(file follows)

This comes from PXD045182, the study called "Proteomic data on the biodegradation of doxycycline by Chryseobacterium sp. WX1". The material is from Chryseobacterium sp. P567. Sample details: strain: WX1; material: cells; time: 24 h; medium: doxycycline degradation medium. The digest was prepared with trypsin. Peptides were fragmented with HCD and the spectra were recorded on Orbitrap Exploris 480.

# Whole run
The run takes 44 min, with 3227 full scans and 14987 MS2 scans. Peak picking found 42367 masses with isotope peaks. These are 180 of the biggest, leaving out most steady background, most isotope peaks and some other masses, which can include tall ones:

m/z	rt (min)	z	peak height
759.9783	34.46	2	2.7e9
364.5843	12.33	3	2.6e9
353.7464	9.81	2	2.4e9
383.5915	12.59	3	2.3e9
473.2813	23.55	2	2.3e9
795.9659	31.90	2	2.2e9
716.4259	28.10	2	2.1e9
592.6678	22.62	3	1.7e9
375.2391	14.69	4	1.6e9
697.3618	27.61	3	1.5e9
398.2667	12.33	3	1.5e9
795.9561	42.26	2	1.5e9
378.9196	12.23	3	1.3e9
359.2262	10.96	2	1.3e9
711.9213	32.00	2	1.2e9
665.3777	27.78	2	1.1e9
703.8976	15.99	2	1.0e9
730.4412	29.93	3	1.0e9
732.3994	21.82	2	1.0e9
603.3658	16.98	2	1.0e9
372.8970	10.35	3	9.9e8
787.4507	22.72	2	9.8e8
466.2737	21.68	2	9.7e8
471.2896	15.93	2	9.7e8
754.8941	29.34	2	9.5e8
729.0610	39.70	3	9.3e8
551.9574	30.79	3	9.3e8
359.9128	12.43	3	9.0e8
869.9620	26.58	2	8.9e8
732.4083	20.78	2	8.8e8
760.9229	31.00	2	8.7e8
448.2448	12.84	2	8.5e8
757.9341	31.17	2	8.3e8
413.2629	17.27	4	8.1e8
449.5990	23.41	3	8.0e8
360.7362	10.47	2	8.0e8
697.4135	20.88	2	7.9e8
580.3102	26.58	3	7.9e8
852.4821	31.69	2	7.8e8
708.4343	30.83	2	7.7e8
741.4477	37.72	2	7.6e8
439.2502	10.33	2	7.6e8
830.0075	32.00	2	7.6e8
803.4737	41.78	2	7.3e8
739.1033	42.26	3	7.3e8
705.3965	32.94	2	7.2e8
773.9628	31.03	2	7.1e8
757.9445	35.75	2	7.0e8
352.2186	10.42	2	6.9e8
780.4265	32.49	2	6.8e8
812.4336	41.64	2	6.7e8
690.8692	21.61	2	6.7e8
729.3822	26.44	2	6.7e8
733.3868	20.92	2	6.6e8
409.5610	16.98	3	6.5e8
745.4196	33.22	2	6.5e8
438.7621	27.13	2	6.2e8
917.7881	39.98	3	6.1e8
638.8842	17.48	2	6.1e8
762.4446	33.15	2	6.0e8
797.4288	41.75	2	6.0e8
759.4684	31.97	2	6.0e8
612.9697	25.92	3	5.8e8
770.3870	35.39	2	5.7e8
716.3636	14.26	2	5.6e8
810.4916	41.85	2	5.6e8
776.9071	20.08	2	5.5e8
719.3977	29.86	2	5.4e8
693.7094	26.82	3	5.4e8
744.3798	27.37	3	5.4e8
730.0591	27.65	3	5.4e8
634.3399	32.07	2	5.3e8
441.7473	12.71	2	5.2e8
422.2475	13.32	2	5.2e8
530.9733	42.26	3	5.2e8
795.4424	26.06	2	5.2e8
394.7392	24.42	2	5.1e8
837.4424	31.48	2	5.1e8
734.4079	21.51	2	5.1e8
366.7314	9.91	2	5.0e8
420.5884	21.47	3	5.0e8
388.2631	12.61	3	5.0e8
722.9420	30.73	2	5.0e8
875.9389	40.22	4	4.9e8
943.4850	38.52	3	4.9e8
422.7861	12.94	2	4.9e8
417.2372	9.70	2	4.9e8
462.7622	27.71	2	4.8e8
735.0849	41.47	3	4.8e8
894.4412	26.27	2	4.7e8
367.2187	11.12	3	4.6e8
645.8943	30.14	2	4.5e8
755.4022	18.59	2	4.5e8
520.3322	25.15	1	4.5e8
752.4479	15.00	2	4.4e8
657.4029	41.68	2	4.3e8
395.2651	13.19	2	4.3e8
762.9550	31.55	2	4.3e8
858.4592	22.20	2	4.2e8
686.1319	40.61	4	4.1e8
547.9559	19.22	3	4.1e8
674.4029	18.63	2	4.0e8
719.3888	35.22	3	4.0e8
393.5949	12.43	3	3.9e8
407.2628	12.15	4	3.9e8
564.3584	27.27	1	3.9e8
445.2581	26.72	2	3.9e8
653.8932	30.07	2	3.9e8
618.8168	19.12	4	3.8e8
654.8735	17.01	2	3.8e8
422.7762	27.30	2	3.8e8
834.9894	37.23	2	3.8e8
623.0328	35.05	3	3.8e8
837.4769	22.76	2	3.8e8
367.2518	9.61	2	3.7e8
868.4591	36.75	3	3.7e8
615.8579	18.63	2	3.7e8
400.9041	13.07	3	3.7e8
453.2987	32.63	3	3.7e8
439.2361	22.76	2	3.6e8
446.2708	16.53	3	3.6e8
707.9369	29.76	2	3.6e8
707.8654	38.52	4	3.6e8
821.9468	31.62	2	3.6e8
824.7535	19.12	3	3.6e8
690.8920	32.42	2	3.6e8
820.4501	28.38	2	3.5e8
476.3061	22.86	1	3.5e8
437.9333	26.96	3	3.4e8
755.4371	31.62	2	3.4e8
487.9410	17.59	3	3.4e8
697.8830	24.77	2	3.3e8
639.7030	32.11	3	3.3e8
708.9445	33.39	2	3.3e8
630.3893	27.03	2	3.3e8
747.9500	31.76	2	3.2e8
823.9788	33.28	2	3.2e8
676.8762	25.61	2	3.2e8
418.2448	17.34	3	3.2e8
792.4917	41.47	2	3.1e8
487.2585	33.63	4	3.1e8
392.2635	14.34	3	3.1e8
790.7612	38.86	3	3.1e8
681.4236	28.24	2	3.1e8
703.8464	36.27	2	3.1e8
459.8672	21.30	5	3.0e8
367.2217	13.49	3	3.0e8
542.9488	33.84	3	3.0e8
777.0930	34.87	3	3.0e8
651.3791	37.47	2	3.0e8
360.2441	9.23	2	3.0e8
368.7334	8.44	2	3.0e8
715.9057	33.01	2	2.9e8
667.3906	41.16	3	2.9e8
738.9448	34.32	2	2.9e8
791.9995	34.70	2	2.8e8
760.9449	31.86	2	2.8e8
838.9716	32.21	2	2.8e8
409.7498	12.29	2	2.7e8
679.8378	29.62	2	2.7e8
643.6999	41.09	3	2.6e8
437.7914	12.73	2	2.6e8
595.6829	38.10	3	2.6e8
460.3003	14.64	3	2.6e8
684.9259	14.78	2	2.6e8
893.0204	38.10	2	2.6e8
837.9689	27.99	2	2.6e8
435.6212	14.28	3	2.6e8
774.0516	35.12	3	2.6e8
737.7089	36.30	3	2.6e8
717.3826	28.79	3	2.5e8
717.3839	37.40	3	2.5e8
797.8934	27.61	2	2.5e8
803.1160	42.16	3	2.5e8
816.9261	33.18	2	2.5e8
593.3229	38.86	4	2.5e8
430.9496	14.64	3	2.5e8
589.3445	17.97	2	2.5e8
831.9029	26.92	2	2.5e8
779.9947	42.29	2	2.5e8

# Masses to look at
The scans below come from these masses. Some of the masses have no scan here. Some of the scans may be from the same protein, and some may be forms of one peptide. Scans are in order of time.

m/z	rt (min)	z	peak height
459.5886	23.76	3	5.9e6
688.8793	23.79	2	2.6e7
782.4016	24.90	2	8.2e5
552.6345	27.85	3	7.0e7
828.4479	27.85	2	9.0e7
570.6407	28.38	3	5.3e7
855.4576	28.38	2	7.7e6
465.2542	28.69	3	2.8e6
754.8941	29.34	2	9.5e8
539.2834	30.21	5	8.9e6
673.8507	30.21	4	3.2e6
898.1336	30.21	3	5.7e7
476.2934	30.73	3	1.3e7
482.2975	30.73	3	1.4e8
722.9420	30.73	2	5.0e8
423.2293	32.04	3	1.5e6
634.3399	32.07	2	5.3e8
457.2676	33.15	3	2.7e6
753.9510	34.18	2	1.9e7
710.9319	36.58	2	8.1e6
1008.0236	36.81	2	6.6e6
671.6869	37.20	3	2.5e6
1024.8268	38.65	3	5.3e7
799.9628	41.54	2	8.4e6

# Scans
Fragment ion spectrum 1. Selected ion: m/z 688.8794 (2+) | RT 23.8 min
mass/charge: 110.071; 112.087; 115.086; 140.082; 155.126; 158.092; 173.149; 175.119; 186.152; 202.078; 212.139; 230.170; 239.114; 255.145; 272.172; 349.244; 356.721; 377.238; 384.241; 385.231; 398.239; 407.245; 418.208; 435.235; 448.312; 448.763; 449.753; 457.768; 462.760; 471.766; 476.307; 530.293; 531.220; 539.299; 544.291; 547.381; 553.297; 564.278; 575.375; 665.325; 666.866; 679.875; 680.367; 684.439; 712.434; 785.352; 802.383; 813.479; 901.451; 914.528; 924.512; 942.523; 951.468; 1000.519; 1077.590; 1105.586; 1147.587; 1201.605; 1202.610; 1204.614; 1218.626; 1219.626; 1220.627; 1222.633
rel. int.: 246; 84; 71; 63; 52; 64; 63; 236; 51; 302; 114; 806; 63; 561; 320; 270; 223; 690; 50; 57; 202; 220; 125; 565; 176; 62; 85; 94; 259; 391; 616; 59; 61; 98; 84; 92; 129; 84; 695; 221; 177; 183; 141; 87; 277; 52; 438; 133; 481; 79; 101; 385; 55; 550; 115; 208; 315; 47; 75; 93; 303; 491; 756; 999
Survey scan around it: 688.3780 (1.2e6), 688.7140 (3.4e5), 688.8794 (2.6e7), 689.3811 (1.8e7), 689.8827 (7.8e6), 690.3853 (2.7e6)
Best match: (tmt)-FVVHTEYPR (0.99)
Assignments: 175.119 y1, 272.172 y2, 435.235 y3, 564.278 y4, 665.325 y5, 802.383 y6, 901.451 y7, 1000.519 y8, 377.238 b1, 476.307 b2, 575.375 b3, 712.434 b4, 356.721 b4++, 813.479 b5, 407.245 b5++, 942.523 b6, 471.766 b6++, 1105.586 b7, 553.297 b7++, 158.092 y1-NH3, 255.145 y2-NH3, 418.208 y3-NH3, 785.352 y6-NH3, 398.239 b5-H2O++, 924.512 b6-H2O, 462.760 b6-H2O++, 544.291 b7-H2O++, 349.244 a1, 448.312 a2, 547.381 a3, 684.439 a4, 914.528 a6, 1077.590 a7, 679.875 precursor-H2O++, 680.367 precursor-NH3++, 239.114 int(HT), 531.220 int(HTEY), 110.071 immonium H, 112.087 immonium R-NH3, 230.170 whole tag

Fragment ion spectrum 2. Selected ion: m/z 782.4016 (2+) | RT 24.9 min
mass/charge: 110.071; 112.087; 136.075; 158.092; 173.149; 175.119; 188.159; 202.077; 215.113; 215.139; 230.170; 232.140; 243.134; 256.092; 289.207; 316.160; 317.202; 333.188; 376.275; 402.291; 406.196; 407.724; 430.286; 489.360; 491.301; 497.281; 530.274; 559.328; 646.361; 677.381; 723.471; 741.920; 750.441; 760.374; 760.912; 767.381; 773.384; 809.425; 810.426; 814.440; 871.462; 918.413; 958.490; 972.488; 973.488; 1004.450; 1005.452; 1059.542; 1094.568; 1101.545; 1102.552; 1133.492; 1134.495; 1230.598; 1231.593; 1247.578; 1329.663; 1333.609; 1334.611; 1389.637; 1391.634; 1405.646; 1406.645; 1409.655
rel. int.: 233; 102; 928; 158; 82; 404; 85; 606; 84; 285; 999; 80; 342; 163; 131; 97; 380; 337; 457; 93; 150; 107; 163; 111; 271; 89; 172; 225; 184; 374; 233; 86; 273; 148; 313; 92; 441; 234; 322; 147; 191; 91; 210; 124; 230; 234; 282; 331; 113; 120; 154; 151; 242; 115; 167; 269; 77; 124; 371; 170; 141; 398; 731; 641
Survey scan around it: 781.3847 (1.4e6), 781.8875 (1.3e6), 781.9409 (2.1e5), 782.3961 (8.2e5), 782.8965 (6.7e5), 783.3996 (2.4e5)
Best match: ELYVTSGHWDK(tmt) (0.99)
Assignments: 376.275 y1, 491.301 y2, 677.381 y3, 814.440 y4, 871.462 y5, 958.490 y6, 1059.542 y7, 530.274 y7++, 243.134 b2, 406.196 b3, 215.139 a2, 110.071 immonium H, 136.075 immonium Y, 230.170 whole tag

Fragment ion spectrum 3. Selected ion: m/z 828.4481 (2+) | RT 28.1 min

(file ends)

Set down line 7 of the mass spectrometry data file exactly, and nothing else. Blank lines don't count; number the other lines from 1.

353.7464	9.81	2	2.4e9